Surgeons are preparing to insert stem cells into a dozen disabled New Zealanders in a bid to help them walk again.
Operations will start later this year on the first 12 New Zealanders with chest/stomach-level spinal injuries, as a clinical trial.
The Spinal Cord Society - a charity which has been funding research into stem cells - has won conditional approval to start the trials on paraplegic volunteers.
The trials will cost $2m, though the society has no government funding for them.
"I now believe it will be in my lifetime that people will go into hospital with a spinal injury and walk out a few months later just as though they'd experienced a broken leg,"' Spinal Cord Society chairwoman Noela Vallis said last night.
Society spokesman Tony Edmonds said it was preparing additional information requested for a Multi-Region Ethics Committee meeting in Wellington next month at which he was confident of receiving full approval.
He said other programmes overseas had convinced a growing number of medical experts that an effective treatment for spinal cord injuries was getting much closer.
Mr Edmonds said at least a dozen New Zealand labs were researching non-embryonic adult stem cells for conditions such as brain injury and arthritis.
The procedure to be applied in New Zealand had been carried out overseas in countries such as Portugal, Italy, Japan and China on well over 100 people with few negative side-effects and varying degrees of improvement for each patient.
This had included recovering bowel and bladder-function, through to extra feeling and movement in limbs.
The procedure involves extracting nerve tissue from a volunteer's nose and inserting this into the injured area of the spinal cord.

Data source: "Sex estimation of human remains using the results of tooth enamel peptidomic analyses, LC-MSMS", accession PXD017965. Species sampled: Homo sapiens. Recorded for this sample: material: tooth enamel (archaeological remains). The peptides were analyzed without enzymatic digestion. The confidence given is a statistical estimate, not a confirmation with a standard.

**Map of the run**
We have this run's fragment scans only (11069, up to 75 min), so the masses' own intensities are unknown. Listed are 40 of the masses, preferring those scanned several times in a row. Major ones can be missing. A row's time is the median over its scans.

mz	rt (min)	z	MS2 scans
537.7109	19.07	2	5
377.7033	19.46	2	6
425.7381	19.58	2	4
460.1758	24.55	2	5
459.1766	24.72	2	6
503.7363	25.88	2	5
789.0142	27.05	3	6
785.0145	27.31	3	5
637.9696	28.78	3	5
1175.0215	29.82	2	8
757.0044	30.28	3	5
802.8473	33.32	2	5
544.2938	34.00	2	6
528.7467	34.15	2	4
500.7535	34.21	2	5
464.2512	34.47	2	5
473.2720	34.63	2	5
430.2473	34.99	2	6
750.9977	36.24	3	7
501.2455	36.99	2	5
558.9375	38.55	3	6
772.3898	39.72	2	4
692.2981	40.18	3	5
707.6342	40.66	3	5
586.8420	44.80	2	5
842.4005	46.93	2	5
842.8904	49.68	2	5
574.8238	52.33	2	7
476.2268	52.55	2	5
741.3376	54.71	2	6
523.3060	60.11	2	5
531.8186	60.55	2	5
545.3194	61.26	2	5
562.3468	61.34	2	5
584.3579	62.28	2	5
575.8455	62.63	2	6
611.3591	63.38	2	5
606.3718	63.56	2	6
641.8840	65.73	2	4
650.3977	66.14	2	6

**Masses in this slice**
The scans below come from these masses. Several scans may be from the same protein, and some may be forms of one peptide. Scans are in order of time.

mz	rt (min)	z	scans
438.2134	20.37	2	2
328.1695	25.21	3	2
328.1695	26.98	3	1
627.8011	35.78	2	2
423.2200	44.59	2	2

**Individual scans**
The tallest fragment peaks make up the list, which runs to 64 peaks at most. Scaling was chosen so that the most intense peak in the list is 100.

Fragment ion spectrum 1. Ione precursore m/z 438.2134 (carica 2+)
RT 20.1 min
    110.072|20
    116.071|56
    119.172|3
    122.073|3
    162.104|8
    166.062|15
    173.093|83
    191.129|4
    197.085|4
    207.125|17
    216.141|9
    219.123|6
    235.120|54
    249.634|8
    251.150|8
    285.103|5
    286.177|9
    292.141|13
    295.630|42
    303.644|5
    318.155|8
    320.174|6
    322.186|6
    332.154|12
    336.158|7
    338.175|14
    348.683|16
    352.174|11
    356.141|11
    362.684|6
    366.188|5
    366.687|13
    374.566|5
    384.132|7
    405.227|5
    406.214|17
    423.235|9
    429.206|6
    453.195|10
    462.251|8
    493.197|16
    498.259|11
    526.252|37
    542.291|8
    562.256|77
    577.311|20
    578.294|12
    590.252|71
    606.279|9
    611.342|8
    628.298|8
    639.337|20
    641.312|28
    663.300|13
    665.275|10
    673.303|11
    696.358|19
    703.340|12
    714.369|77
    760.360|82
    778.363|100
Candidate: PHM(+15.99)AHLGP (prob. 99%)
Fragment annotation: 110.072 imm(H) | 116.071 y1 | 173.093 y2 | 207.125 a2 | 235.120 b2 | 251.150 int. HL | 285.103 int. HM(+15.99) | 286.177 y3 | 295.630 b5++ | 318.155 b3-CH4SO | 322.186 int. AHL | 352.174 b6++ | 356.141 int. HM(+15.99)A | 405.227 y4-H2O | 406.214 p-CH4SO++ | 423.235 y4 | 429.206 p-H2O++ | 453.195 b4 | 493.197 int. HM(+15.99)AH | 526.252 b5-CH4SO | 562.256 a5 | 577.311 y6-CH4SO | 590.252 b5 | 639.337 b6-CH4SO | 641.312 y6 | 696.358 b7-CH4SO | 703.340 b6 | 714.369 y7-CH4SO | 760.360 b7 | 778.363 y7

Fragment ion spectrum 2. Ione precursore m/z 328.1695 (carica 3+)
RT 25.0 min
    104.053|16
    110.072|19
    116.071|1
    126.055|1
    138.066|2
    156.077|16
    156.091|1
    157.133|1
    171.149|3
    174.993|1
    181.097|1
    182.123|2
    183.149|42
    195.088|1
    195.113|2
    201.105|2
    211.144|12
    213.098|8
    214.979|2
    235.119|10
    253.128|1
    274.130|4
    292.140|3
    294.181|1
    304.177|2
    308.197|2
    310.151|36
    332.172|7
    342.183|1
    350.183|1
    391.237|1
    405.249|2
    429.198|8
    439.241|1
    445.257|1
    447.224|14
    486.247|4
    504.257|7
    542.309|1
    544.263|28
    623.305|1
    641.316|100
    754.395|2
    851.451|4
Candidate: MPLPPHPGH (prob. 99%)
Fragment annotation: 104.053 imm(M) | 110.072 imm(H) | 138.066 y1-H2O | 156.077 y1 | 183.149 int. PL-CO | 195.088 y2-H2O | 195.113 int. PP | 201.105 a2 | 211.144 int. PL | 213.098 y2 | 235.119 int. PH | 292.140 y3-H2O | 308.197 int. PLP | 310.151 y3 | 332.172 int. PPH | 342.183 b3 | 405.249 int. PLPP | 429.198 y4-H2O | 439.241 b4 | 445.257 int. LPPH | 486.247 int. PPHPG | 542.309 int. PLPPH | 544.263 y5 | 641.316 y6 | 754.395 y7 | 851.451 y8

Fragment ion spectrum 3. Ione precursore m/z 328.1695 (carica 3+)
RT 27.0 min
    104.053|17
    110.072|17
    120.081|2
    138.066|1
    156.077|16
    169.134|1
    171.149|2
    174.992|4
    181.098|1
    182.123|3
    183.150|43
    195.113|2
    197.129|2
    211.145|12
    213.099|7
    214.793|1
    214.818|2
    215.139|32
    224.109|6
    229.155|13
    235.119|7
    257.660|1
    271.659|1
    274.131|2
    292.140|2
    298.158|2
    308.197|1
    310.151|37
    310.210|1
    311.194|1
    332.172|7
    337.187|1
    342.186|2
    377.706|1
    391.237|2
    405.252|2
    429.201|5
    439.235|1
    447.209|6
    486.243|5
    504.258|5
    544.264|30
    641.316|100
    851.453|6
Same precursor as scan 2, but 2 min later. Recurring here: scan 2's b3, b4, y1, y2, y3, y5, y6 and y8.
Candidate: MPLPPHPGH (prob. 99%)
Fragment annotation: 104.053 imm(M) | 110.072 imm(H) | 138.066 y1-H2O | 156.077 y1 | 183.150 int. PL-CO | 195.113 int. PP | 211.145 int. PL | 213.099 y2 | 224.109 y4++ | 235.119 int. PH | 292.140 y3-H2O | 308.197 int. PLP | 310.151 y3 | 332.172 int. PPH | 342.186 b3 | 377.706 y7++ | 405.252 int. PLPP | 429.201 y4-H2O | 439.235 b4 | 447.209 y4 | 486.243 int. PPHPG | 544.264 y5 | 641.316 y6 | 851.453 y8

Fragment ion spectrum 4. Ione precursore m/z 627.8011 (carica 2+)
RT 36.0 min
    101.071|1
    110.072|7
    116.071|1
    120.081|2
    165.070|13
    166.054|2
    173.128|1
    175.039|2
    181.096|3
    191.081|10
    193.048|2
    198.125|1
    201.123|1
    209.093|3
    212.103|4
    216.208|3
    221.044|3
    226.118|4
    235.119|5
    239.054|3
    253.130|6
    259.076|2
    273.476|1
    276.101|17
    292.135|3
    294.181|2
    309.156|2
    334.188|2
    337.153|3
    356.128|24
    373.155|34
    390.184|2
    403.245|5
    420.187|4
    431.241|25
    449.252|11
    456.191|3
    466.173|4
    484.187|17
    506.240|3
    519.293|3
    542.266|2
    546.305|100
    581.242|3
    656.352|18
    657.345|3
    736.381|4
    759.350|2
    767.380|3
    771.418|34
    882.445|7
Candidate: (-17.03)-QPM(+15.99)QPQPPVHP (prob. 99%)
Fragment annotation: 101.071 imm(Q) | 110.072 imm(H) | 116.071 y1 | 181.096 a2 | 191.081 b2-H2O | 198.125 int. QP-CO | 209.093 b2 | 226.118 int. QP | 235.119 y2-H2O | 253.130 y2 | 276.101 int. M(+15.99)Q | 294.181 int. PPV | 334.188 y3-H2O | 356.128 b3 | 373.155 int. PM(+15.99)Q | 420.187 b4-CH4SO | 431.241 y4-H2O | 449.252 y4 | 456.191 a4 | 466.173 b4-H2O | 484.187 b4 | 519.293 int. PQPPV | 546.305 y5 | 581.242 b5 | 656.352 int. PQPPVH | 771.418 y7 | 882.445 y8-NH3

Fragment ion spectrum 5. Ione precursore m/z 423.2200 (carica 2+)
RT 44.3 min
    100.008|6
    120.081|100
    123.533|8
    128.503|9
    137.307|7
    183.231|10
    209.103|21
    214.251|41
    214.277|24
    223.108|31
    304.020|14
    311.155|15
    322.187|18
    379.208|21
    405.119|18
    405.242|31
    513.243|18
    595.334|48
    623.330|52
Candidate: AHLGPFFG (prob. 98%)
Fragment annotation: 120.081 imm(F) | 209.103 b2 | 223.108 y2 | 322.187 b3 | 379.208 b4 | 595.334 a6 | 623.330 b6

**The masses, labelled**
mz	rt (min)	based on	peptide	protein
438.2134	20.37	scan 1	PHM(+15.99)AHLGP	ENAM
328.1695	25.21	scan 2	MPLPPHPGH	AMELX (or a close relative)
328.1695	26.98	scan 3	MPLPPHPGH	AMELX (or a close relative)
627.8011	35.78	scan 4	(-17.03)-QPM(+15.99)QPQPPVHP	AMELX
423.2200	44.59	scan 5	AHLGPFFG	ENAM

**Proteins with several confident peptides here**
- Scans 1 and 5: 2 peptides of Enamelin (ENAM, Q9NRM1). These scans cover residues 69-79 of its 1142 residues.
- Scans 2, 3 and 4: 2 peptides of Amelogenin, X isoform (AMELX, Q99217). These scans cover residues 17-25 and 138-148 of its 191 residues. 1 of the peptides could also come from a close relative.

Ms Vallis said the procedure offered no controversy over the source of cells because it involved a transfer of the patient's own cells.
"It's similar to a skin graft, so there is no need for complex anti-rejection drugs," she said.
"While doctors in other countries have actually made a start with these procedures, we have made use of the delays here, to continue studying the behaviour of human cells in our lab," she said.
"We are probably ahead of other countries in this knowledge."
Dr Jim Faed, the cell biologist and haematologist who manages the society's research programme and who will lead the clinical research team to undertake the trial operations, said there was still much to learn about the cell behaviour.
"The clinical trial we have planned, and the expected future trials, will help advance that understanding," he said.
Doctors were confident that the first trial was the right step to take in moving to human research, as it will go further than research overseas and collect important information about the mechanisms for improvement.
Dr Faed said if the operations confirm results found overseas while clarifying other key points identified by the research team, the society would be well placed to carry out trials of enhanced procedures.
Ms Vallis set up the society in 1991 to seek a cure for her husband's spinal injury, though he has since died.
"We are poised to bring possibly the greatest medical breakthrough in a century and we are doing it as a charitable organisation," she said. "We will need financial support".
On Tuesday, US President Barack Obama signed an order lifting eight years of restrictions on federal funding of human embryonic stem cell research.
His executive order reversed and repudiated restrictions placed on the research by his predecessor, George Bush, freeing labs across the country to start working with the valued cells, which give birth to all cells and tissues in the body.
New Zealand has not yet approved embryonic stem cell research, though a paper on the issue is reported to be before Health Minister Tony Ryall.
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